Auditor: Chicago FD needs stronger policies against sexual harassment, race discrimination

The inspector general's report found more than half of female employees and 87% of Black employees surveyed reported harassment or discrimination

John Byrne
Chicago Tribune

CHICAGO — The Chicago Fire Department needs to put in place stronger policies to deal with the sexual harassment and racial discrimination that have long dogged the agency, the city’s watchdog found in a report released Wednesday.

Inspector General Joseph Ferguson’s audit notes the overwhelmingly male and white department’s history of mistreatment of minorities and women.

A report by Inspector General Joseph Ferguson found that the Chicago Fire Department needs to establish stronger policies on sexual harassment and racial discrimination.
A report by Inspector General Joseph Ferguson found that the Chicago Fire Department needs to establish stronger policies on sexual harassment and racial discrimination. (Photo/Armando L. Sanchez, Chicago Tribune)

While the Fire Department’s anti-discrimination policies “comply with baseline federal, state, and local laws, the policies themselves, as well as the complaint process and training used to enforce and promote them, are insufficient to meet the environmental challenges posed by a command and control emergency service operation like CFD,” Ferguson’s audit reads in part.

Of 45 female employees of the department who responded to a workplace survey Ferguson’s office conducted, 26 reported experiencing sexual harassment.

“Women are treated like garbage. Period,” one respondent said in the survey. “I see it every single day at work. And this survey is going to get buried and nothing will be done, but the City can feel good because they ‘did something.’”

Of 285 overall respondents, 132 reported experiencing racial discrimination. Twenty-eight out of 32 Black respondents reported racial discrimination.

One respondent said that numerous times they had heard and been called racial slurs. A lieutenant also called the respondent early in their career a “Crybaby Minority” and “On other occasions I was called the ‘Affirmative Action’ employee.”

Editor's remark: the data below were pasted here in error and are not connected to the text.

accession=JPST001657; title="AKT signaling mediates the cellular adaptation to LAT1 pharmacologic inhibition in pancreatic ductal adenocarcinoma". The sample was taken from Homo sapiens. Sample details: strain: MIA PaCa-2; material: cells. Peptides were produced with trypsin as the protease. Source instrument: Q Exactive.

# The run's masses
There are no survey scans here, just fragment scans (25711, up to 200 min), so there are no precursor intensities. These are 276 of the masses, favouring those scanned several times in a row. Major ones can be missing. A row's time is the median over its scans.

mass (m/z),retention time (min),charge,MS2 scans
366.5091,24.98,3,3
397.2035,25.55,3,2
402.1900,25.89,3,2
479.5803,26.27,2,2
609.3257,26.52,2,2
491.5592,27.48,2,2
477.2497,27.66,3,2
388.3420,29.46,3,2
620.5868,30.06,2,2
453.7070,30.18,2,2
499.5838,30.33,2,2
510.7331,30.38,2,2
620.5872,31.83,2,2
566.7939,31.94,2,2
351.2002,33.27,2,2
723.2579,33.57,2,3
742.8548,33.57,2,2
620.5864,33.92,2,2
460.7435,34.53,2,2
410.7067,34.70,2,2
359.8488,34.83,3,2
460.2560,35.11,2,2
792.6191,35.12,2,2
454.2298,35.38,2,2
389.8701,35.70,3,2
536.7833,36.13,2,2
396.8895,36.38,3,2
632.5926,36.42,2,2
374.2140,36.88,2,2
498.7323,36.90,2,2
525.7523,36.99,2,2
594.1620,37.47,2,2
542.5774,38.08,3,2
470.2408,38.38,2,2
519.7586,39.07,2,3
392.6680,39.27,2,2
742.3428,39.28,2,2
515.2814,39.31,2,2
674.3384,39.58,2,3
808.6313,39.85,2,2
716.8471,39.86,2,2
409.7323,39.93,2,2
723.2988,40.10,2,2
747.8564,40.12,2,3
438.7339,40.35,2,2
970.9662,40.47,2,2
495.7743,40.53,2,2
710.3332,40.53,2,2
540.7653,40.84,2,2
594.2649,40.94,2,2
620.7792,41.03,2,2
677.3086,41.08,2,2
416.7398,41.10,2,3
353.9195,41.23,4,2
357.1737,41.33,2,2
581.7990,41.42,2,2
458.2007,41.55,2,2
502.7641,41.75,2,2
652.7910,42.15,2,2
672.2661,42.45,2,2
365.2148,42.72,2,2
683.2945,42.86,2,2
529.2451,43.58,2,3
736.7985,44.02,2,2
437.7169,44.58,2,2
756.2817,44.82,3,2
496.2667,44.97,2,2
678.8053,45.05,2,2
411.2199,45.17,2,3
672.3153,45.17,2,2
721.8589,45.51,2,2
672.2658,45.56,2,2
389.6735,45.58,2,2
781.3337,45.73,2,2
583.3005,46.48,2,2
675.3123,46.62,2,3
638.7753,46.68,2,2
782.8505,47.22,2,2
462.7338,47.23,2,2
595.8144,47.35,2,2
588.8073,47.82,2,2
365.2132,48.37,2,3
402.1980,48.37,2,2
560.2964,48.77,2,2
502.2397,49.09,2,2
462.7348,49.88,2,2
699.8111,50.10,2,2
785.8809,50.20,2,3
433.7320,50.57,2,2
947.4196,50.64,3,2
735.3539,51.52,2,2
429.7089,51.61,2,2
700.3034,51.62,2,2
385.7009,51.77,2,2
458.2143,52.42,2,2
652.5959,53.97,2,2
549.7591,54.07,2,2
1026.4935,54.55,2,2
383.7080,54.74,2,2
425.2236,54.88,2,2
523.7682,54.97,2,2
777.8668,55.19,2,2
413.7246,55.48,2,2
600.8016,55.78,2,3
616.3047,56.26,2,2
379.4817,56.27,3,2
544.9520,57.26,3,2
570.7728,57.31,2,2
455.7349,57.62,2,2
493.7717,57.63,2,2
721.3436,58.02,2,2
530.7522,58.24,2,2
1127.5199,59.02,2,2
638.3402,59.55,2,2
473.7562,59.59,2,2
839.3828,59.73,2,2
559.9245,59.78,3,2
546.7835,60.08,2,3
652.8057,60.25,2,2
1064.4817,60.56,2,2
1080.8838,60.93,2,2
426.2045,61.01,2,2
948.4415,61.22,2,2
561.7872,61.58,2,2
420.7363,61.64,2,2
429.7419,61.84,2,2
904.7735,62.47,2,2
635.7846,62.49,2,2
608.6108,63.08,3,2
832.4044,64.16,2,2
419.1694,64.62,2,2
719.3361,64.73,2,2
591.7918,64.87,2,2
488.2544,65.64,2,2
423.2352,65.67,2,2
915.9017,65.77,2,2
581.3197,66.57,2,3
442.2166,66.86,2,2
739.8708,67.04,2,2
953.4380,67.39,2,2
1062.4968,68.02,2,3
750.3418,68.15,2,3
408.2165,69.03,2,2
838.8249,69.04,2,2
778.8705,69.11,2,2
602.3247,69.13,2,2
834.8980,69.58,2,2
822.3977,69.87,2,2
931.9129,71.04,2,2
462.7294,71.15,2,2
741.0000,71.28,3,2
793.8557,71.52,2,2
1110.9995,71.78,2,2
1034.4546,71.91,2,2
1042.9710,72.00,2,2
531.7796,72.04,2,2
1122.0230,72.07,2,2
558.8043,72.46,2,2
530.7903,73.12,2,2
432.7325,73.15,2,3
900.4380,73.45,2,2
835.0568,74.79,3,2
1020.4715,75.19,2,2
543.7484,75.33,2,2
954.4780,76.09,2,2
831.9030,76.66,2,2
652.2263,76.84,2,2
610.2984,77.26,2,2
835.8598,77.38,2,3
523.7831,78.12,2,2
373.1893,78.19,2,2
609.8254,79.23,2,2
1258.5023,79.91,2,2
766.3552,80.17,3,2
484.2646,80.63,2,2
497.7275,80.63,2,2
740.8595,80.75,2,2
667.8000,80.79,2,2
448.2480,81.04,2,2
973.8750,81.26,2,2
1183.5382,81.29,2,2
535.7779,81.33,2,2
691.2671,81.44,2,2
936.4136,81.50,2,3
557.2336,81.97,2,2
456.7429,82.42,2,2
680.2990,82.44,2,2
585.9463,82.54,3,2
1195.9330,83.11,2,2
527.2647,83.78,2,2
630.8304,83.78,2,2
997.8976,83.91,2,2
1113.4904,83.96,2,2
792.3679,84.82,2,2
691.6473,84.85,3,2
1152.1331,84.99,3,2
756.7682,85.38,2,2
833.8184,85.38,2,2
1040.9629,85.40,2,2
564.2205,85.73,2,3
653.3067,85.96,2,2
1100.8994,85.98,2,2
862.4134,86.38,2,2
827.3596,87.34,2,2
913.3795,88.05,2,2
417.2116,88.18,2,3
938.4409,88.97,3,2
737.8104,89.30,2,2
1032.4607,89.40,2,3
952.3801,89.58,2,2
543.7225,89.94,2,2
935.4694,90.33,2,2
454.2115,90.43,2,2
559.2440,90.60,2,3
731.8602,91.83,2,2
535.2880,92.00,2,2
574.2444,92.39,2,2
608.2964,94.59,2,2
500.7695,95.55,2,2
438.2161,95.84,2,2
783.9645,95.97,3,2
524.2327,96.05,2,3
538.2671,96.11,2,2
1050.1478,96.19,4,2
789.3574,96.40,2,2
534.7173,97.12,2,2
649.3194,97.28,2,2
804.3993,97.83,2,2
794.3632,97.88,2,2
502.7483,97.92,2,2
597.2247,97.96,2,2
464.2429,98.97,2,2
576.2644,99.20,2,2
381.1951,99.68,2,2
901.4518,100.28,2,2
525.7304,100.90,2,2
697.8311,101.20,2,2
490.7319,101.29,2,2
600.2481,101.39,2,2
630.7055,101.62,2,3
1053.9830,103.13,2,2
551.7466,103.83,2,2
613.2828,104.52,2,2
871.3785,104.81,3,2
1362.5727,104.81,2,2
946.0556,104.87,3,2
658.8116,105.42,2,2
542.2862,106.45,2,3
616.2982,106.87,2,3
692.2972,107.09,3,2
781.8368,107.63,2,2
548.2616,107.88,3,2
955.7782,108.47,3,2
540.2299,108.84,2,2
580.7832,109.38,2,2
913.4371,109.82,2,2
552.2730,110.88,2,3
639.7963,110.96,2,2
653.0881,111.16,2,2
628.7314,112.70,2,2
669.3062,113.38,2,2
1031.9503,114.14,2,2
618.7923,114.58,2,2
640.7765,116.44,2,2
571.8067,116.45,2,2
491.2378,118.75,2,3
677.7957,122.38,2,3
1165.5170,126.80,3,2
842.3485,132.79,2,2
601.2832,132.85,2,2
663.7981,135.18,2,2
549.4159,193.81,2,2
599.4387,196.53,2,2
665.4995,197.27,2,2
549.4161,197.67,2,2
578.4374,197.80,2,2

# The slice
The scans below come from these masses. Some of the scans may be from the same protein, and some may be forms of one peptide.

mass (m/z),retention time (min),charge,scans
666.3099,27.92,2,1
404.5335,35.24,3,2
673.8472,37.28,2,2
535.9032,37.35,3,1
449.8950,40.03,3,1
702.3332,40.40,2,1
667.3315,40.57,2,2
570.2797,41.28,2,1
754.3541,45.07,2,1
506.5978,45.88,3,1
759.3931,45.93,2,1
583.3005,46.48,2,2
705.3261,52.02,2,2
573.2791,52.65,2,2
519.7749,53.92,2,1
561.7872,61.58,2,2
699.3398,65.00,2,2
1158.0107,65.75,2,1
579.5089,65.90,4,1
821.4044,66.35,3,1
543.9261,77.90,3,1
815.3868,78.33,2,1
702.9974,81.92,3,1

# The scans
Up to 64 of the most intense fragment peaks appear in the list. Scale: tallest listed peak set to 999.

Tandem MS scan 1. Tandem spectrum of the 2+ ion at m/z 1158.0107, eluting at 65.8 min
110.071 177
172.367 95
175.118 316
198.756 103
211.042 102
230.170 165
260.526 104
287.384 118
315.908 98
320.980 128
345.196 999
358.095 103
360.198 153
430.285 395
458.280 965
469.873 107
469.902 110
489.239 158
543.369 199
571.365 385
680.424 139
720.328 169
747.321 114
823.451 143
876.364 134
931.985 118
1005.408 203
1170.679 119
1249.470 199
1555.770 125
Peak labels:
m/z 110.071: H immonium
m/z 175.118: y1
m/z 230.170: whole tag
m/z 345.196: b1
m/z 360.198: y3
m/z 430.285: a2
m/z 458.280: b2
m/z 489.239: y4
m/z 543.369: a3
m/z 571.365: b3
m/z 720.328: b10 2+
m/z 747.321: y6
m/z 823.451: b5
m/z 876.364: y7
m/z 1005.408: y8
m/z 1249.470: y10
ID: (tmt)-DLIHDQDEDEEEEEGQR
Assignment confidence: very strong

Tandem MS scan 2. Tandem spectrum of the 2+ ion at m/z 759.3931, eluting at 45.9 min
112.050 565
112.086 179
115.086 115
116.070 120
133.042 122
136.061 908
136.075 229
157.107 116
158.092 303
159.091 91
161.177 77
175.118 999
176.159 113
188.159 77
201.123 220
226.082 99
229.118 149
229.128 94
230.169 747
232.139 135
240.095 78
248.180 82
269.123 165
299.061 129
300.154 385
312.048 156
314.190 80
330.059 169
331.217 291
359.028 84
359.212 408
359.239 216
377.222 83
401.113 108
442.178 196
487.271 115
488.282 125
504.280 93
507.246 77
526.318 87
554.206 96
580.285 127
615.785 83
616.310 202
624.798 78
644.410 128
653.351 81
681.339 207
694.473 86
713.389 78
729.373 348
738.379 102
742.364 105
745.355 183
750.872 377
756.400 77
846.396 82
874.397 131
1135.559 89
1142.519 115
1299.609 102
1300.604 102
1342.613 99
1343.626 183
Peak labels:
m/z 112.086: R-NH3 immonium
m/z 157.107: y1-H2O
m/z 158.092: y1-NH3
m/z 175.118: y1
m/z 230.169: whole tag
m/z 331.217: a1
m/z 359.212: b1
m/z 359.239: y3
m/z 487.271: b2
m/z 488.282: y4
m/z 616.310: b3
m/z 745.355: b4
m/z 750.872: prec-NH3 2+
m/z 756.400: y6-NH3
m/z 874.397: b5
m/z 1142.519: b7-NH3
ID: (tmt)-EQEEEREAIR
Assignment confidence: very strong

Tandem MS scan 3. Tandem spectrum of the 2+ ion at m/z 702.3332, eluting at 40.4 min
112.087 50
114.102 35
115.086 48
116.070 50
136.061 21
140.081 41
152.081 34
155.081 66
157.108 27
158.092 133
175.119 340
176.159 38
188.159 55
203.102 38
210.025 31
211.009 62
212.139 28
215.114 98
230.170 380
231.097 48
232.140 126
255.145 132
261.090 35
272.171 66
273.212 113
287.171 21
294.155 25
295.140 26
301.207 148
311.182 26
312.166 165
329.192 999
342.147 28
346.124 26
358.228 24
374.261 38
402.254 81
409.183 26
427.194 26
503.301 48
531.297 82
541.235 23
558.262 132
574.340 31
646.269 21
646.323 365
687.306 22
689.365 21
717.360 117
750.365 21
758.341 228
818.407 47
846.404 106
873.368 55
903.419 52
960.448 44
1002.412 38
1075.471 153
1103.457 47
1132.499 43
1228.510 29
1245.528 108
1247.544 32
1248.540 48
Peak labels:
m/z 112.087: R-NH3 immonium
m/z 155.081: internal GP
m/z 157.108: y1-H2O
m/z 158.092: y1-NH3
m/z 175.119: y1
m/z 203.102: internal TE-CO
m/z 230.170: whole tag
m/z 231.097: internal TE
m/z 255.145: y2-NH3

For the most part, the Fire Department agreed to make changes recommended by Ferguson’s office, according to the report.

The department will create written guidelines for referring discrimination and sexual harassment complaints to be addressed, and will train its investigators on how to interview employees who’ve experienced workplace trauma, according to the report.

Firefighters and paramedics will be trained on discrimination and sexual harassment issues in a way tailored to the unique firehouse work situation, where men and women live together on 24-hour shifts.

And the department will seek funding for the creation of a diversity, equity and inclusion officer in its 2022 budget.

With Commissioner Richard Ford II taking his mandatory retirement this month, Mayor Lori Lightfoot’s administration is looking for a new fire commissioner. The Fire Department declined Ferguson’s recommendation to commit to a “strategic approach” to addressing the issues raised by Ferguson, saying the next commissioner should have a role in setting such policy.

Fire Department spokesman Larry Langford said the department looks forward “to including (the report’s) recommendations as appropriate into our ongoing programs.”

“The Chicago Fire Department cooperated fully with the Inspector General’s investigation and appreciates their well-taken feedback,” Langford said in a statement. “CFD always strives to foster an environment that ensures fair and equal treatment of all department members regardless of gender identity, sexual orientation, race, or beliefs.”

The Chicago Fire Department has long faced criticism for its treatment of women and minorities.

Five female paramedics filed a federal sexual harassment and gender discrimination lawsuit in 2018. They alleged they were groped, stalked and forced to endure repeated sexually explicit remarks from superiors, and that the city had failed to take steps to stop a pervasive culture of sexual harassment throughout the department’s firehouses and facilities.

In 2016, the city agreed to pay $3.8 million to a group of African American women who as part of their hiring were forced to try to pass a Fire Department physical strength test that was unfair. Another group of women also filed a lawsuit alleging they were forced out of the fire academy by instructors who discriminated against them.

And the city paid $45 million to compensate thousands of African Americans who lost a shot at becoming a Chicago firefighter because of a discriminatory hiring test.


©2021 Chicago Tribune.

McClatchy-Tribune News Service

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